A newly reported investment round has brought in $112.5 million for the Boring Company, the venture that billionaire techie Elon Musk created last year to build transit tunnels.
And most of those millions came from Musk.
Documents filed today with the Securities and Exchange Commission say 31 unnamed investors contributed to the funding round.
Musk himself put in more than 90 percent of the money, according the Boring Company. The company said the rest came from early employees, with no involvement by venture capitalists or outside investors.
For what it’s worth, the filing lists two executive officers: Jared Birchall, who’s connected to another Musk-supported startup called Neuralink; and Steve Davis, who has served as director of advanced projects at SpaceX, one of Musk’s best-known companies (along with Tesla).
The Boring Company seemed like a lark when Musk unveiled it to the world last year. It built on his personal fascination with tunnels and rapid-transit schemes like the Hyperloop concept, and he said it took up only about 2 percent of his time.
A lot has happened since then:
- Musk laid out a grand plan for transit tunnels not only between the San Francisco Bay Area and Los Angeles, but also between New York and Washington, D.C.
- The Boring Company started carving out a tunnel in SpaceX’s parking lot in Hawthorne, Calif., and now it’s trying to do more digging beneath Los Angeles.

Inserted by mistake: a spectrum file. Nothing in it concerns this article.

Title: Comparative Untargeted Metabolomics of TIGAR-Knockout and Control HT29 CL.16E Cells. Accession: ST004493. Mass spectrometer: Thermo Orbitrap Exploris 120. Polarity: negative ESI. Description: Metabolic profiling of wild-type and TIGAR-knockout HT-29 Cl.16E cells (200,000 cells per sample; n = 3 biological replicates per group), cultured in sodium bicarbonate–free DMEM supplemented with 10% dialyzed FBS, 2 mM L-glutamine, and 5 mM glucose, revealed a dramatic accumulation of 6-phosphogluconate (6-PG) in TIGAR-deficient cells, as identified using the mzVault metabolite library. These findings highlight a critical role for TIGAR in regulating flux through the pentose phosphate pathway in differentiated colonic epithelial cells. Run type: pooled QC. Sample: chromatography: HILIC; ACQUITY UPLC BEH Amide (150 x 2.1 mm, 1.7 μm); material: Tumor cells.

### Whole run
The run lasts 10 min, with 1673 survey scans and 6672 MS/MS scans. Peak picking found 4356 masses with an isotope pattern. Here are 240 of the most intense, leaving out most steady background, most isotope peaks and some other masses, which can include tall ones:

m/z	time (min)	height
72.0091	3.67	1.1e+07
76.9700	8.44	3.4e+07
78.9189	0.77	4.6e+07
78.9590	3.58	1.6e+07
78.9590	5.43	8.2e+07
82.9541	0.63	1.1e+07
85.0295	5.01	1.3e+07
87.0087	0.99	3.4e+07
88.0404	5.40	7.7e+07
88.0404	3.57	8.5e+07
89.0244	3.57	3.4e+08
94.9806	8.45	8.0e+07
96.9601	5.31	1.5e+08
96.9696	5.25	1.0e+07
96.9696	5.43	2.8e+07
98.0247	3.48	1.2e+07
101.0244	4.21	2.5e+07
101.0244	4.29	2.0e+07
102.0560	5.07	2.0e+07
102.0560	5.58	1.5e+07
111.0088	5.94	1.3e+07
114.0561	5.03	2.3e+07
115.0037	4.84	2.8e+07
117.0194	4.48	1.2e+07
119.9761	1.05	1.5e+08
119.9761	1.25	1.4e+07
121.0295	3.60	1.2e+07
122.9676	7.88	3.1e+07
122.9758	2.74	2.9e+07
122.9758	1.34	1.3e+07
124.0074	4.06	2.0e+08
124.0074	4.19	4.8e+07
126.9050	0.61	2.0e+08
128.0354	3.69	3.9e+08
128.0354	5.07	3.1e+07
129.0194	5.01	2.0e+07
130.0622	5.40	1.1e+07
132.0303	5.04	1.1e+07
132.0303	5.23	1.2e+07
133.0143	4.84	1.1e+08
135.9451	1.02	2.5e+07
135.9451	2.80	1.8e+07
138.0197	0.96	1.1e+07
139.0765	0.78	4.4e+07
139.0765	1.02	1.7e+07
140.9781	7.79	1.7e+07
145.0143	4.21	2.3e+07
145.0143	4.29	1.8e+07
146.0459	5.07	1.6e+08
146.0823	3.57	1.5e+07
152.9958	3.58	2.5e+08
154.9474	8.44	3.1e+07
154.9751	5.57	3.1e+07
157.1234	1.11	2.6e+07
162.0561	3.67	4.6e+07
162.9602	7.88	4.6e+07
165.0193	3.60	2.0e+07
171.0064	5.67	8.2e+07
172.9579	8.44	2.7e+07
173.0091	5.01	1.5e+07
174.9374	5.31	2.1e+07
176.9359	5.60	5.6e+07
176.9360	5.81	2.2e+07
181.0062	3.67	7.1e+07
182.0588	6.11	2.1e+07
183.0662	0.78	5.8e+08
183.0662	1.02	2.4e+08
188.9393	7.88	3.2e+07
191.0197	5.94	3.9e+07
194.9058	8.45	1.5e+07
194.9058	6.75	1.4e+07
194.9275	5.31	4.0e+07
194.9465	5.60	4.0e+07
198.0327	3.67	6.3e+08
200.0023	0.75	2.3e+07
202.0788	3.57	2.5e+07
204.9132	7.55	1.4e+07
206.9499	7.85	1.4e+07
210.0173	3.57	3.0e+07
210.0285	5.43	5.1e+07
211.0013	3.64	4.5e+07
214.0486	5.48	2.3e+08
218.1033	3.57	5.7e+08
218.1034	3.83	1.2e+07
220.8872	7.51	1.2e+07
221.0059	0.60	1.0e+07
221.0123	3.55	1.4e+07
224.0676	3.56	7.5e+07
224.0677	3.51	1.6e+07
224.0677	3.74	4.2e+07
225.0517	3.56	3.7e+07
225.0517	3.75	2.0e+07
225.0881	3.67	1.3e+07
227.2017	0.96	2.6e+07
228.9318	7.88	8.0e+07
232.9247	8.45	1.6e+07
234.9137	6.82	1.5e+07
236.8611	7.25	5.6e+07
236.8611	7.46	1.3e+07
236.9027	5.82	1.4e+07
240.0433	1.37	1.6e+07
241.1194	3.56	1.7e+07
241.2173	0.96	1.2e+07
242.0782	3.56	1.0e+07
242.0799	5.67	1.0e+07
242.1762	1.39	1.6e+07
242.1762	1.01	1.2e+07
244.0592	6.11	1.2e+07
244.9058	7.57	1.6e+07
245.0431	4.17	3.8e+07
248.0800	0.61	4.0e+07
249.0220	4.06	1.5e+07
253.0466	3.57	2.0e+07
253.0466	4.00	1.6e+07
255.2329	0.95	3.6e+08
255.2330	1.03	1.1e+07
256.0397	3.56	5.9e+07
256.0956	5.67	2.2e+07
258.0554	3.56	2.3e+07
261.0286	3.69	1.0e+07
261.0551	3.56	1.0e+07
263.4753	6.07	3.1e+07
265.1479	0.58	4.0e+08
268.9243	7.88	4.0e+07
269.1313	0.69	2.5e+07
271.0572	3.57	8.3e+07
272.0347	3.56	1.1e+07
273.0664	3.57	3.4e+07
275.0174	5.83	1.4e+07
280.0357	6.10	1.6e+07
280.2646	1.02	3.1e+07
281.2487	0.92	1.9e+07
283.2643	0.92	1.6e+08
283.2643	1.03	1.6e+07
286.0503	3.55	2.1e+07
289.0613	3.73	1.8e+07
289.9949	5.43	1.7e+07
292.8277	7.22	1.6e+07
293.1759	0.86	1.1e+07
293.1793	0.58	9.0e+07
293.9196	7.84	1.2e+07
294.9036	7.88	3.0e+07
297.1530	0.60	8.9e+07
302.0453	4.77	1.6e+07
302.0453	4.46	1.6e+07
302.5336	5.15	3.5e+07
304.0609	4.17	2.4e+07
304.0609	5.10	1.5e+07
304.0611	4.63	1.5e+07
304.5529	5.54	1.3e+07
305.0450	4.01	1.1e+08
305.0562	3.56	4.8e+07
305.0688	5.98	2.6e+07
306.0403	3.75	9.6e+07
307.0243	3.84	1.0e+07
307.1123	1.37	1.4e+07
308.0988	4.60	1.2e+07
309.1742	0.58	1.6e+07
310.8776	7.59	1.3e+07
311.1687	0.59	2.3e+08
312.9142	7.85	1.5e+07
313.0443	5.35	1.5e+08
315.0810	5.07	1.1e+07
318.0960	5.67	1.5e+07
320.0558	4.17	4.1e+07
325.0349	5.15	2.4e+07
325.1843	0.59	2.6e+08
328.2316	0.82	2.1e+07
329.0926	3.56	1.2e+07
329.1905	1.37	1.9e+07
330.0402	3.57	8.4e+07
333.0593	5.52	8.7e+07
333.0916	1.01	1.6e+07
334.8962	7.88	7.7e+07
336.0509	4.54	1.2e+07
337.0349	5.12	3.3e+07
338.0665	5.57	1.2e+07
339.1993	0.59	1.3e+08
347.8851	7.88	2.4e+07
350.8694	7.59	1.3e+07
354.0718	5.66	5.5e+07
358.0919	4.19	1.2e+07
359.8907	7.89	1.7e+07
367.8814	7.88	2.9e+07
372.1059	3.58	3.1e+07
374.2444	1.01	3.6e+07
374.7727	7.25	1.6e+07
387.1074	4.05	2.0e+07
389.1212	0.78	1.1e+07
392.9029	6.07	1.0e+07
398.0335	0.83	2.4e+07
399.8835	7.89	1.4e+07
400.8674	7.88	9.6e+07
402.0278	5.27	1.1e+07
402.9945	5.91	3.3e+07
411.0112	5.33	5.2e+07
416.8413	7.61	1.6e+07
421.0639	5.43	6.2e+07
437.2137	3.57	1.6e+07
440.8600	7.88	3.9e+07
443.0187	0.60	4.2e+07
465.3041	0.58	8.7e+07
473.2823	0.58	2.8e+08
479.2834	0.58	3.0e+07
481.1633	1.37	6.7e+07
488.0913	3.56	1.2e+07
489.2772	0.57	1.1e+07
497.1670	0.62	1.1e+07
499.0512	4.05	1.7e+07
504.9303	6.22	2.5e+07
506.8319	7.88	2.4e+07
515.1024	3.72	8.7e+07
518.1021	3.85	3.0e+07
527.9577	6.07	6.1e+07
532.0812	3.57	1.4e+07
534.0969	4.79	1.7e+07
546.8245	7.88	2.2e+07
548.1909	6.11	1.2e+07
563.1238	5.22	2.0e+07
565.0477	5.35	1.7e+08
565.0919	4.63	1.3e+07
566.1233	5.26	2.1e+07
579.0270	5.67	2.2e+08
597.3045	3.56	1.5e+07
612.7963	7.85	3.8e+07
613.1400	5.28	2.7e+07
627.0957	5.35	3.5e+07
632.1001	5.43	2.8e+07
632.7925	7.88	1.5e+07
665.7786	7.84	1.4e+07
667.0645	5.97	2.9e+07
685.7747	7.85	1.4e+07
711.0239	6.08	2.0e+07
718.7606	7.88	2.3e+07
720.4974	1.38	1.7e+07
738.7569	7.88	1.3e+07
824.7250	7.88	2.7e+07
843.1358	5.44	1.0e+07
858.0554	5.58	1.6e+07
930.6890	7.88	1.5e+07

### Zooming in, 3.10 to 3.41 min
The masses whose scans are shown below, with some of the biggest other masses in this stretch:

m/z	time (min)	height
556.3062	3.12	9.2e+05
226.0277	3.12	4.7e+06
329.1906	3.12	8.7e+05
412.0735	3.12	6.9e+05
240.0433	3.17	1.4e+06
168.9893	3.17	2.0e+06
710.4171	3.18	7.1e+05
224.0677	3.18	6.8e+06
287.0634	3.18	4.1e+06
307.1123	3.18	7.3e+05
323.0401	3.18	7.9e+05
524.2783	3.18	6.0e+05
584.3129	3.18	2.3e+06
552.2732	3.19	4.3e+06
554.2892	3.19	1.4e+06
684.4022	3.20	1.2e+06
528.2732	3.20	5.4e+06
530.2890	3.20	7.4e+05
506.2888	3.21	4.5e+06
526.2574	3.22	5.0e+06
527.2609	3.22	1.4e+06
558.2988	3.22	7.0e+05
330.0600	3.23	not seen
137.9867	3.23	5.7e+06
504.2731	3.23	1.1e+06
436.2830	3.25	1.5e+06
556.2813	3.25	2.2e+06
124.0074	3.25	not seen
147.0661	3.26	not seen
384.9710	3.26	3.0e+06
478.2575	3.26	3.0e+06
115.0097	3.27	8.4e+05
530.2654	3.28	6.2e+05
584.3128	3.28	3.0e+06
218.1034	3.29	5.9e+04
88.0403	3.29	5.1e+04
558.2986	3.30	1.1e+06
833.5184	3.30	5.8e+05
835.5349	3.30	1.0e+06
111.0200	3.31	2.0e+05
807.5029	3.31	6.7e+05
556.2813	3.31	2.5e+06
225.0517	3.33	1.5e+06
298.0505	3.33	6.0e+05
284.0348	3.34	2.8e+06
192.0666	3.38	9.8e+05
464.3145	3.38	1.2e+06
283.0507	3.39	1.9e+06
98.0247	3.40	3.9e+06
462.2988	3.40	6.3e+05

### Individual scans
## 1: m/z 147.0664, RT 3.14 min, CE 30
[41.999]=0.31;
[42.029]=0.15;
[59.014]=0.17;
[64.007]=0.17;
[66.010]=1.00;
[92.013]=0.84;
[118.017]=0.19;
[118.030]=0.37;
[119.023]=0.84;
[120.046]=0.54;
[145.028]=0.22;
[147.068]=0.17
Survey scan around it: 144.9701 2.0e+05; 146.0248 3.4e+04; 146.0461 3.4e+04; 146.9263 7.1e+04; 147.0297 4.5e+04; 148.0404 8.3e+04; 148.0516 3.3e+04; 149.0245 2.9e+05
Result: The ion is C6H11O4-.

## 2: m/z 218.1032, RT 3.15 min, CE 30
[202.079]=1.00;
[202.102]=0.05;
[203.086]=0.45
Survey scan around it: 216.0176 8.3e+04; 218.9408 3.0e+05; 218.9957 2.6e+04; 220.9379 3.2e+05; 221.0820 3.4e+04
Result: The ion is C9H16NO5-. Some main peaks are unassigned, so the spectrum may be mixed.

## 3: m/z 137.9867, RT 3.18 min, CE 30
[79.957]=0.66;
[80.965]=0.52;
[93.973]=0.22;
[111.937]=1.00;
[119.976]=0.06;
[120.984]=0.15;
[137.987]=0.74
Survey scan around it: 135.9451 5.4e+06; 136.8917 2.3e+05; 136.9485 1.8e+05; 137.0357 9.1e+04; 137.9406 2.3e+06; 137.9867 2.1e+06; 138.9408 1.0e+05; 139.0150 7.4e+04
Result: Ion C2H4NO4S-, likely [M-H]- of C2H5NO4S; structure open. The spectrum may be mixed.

- Maryland and D.C. officials gave their permission for the Boring Company to start working its way from Baltimore to Washington.
- Chicago solicited proposals for a rapid-transit line linking the city center to O’Hare International Airport, and the Boring Company is one of two companies in the running.
- Musk kicked off some eye-rolling campaigns to sell Boring-branded caps and flamethrowers (or non-flamethrowers, for regulatory purposes). He doubled down with a plan to sell Boring building bricks.
Those sales campaigns appear to be the only revenue generators to date. All the digging projects are being done without significant public funding, which suggests that Musk has already paid out millions to support the company’s employees and equipment purchases.
Last month, Musk shifted the focus of his tunnel vision to prioritize transporting pedestrians and bicyclists rather than cars. “It’s a matter of courtesy and fairness,” he explained in a tweet. “If someone can’t afford a car, they should go first.”
It’s not clear how long it will be before any of the Boring Company’s tunnels are open to the public, on foot, on bikes or in cars. But the $112.5 million appears to take the Boring Company out of the humorous-hobby category and put it in the serious-business category.